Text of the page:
I would take this boot off (it is a very easy job) and just look inside and see if there is any material knocking around in there. It should be pretty clean. Any forgien objects will get between the plastic ball and seal and make this leak. Hence constant filling!!!
Hope this has helped.
Regards G

too
it
lets
stop
drum
standpipe,
to
pressure
what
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G Cadman said

As soon as my wife has finished swearing at it, I will take a look. Your explanation sounds more plausible than the repairman's. I can't get my head around the concept of an uphill siphon! The standpipe/U-bend is definitely higher than the level in the drum, and I was wondering how it escapes in this way. It sounds as if this part (the plastic ball) is rather crucial. I had better be careful while the machine is still under warranty, especially if it means turning the machine _totally_ upside-down. I think I may just tilt it for a first look.
It means a lot to me to know about these things. Thanks.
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I suppose the only other thing to check is that your waste pipe is not partially blocked. i.e. the the waste water can actually flow away from the washing machine at a decent rate. If the water is backing up say the a head greater than 20cm above floor level then I guess you may have a blockage or restricted flow.
A good test is to use the rinse cycle to test this. Form your usually 90cm peaked u with your waste pipe but drop the end into a standard bucket. Keep the tip of the waste pipe out of the water throughout this test. The washing machine should fill up and empty (into the bucket) as normal within this rinse cycle. If your machine continues to try and fill the washing machine must be faulty, if it operates normally then you have a waste pipe problem. That will also provide you with sufficient ammo to call the repair people in again as it will prove the functionality of your waste pipe.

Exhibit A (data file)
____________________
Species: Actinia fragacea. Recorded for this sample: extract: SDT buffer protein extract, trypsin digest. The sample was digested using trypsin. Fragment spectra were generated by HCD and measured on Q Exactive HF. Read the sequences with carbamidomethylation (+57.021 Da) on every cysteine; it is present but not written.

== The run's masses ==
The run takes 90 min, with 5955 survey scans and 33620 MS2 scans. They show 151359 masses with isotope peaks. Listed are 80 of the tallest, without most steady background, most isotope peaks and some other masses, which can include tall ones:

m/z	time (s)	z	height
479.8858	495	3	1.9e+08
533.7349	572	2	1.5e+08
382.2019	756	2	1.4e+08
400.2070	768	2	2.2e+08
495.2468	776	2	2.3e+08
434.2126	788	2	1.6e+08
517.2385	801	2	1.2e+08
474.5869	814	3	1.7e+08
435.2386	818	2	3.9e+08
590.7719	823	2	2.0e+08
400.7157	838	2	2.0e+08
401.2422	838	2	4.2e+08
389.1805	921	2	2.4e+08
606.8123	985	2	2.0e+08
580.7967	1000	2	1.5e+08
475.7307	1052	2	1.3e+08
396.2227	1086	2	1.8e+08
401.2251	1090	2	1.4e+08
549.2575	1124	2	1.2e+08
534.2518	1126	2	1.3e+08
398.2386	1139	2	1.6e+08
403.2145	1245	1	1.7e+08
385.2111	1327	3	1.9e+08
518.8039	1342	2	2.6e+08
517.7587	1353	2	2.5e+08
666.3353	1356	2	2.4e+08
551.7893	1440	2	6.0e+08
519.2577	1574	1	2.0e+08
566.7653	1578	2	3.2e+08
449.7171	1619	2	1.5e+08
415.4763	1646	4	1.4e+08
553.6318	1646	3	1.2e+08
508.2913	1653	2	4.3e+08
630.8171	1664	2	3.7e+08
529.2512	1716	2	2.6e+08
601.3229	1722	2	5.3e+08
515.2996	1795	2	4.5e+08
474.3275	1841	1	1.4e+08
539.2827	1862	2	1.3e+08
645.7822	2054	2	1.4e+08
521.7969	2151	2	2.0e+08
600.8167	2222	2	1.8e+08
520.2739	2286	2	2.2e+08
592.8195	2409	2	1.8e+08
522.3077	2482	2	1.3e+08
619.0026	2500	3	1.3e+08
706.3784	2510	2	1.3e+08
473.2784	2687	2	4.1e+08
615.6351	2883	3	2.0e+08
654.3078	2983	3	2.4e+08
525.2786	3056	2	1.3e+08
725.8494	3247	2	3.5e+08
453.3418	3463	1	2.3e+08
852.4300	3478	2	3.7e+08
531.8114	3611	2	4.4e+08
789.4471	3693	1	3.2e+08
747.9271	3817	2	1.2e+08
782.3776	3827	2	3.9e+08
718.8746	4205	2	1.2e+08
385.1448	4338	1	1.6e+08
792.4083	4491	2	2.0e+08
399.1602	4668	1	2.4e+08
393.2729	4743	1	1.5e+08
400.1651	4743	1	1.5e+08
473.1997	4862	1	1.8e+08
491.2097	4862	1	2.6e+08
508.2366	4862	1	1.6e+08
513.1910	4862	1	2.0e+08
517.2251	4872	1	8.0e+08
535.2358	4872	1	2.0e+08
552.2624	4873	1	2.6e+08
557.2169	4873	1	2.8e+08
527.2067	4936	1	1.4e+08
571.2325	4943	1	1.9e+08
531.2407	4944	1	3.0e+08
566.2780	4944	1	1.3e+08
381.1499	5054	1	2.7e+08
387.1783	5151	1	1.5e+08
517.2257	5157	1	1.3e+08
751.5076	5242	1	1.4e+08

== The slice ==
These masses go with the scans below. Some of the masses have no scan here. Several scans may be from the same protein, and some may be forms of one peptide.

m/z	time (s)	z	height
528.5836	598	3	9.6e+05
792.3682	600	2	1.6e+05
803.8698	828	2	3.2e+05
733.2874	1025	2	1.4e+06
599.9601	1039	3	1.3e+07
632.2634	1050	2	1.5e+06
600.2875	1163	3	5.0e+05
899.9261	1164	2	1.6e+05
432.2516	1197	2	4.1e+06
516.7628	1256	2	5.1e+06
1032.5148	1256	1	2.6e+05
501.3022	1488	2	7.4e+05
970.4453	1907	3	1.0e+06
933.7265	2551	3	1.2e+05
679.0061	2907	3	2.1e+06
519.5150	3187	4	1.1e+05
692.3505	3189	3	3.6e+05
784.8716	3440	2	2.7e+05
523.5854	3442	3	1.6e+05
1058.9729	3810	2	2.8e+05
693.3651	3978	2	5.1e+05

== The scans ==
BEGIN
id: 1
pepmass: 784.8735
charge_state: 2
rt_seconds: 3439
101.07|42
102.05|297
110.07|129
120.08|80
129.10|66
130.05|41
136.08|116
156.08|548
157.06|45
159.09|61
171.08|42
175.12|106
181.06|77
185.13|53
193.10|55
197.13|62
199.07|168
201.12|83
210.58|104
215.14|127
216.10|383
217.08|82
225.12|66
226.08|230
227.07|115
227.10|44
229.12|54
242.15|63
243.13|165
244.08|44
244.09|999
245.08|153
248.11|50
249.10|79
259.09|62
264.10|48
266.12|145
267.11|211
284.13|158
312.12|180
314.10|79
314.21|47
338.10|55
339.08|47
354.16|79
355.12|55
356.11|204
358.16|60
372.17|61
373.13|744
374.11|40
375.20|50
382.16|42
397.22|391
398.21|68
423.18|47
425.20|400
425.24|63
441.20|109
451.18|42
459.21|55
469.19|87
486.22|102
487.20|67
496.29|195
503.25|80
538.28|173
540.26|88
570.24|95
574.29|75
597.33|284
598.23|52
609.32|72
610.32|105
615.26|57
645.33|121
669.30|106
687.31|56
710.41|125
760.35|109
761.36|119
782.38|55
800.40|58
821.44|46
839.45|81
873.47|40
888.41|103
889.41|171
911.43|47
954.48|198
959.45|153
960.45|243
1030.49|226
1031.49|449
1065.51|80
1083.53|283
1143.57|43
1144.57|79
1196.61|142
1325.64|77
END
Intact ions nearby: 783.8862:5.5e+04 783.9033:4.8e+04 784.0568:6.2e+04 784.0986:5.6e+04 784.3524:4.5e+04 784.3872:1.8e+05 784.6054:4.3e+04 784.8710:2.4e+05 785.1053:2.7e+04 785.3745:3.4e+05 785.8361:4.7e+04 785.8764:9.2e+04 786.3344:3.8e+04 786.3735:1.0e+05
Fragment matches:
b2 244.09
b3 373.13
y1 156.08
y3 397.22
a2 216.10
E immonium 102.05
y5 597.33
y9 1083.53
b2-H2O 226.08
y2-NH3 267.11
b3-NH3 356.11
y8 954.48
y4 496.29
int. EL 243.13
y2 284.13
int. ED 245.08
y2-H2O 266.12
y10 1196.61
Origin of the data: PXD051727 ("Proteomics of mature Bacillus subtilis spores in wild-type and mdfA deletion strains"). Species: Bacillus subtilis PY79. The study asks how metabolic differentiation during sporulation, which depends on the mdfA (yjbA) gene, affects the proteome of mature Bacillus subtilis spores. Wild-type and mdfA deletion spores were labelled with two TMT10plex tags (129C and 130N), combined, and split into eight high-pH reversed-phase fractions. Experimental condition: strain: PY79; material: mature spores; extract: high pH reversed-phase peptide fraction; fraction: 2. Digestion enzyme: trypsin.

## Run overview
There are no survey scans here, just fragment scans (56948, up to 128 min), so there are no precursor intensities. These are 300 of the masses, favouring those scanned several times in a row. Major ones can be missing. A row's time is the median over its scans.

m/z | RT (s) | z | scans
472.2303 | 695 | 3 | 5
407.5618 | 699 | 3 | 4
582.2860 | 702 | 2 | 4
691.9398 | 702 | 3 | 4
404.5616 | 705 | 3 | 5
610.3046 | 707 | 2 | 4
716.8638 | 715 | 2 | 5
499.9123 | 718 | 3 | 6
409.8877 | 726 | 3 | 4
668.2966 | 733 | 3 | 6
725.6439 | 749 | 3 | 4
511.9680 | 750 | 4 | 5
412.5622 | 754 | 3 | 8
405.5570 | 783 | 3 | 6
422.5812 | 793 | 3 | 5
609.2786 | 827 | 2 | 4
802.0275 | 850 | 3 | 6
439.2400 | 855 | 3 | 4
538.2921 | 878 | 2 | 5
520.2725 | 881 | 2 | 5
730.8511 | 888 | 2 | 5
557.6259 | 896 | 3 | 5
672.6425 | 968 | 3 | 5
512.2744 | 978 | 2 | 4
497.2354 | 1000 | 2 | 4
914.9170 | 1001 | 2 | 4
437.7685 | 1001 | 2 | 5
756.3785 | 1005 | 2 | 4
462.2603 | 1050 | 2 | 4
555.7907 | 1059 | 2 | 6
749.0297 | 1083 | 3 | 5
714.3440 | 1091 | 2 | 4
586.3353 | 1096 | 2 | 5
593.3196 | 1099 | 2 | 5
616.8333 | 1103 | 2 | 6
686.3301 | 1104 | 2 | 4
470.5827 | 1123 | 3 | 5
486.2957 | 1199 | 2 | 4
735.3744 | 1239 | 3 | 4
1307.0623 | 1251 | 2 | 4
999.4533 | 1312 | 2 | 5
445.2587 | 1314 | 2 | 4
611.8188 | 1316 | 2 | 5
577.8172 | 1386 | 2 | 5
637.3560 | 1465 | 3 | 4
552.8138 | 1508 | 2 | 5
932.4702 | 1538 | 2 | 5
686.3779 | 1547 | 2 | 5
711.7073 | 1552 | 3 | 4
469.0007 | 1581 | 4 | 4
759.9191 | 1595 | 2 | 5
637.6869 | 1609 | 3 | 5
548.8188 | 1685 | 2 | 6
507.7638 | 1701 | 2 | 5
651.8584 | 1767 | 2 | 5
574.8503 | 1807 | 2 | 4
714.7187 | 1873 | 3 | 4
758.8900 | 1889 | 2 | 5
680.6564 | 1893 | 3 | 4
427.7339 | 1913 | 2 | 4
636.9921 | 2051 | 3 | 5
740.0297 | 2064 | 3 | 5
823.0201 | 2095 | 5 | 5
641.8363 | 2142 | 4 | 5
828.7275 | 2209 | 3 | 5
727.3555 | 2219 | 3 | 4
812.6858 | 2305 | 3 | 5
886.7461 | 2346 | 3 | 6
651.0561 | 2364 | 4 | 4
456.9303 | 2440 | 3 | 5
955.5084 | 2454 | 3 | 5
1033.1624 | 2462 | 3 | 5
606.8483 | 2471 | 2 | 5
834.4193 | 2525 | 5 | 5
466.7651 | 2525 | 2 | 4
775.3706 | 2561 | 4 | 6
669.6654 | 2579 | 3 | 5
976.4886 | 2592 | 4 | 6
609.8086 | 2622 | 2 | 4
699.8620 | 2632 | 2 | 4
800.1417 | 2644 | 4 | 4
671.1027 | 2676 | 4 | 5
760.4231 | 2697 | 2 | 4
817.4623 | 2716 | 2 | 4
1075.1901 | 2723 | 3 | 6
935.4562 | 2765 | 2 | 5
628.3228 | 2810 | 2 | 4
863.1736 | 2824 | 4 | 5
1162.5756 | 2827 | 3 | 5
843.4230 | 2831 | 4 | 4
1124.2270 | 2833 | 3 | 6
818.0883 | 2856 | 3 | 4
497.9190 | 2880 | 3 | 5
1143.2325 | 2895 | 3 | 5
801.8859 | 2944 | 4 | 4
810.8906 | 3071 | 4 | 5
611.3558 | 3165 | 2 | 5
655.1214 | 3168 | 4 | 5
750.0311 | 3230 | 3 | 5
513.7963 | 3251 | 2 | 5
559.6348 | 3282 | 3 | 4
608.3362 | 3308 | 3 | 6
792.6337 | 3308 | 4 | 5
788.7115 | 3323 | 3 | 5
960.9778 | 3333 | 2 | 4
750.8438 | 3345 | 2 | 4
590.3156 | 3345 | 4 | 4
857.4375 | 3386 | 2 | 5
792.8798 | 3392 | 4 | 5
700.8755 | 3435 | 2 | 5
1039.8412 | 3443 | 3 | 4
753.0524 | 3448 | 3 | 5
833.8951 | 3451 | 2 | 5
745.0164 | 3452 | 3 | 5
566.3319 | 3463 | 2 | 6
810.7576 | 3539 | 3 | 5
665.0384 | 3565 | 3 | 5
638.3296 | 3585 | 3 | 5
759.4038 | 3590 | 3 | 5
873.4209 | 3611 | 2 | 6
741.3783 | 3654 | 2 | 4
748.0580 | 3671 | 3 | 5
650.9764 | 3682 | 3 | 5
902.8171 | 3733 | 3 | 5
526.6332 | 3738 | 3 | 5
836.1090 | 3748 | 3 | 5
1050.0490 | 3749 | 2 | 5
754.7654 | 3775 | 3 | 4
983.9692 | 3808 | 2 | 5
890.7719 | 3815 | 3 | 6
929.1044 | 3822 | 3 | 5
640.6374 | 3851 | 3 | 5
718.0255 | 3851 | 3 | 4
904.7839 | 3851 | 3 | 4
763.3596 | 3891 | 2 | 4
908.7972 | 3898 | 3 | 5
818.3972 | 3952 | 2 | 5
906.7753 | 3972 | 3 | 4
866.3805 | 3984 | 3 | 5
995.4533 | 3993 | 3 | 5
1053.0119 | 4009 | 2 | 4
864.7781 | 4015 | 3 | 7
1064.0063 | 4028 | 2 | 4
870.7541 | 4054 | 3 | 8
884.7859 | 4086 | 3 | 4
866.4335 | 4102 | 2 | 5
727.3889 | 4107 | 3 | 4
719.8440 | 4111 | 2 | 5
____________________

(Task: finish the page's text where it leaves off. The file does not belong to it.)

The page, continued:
This test reuires no interferance with the machine so as not invalidating your warrenty.
When I last did this the washing machine only fills the bucket half full with a rinse cycle, which I thought was a small amount of water but is correct.
Regards G.

very
above
outlet
operate
90cm
in
is
and
pretty
my
better
means
a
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As an aside you may wish to buy the haynes manual on Washing machines. (Amazon.com product link shortened)16158682/sr=8-13/r ef=pd_ka_12/202-3225944-4879855
If your have ever used one for a car you will know how useful it is. Amusingly they are also doing one for women!

very
above
outlet
operate
90cm
in
is
and
pretty
my
better
means
a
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G Cadman said

I didn't see the 'women' one, but the washer/drier manual is now on order. When it is out of warranty, I will be ripping that top off with glee. Until then I can't trust myself not to do some permanent damage! Thanks again.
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very
above
operate
in
and
No the engineer will be correct the machine is syphoning. The eco ball in the sump (i dont think this model has one anyway) does not seal the water in, its to prevent the detergent from being wasted down the sump.
Peter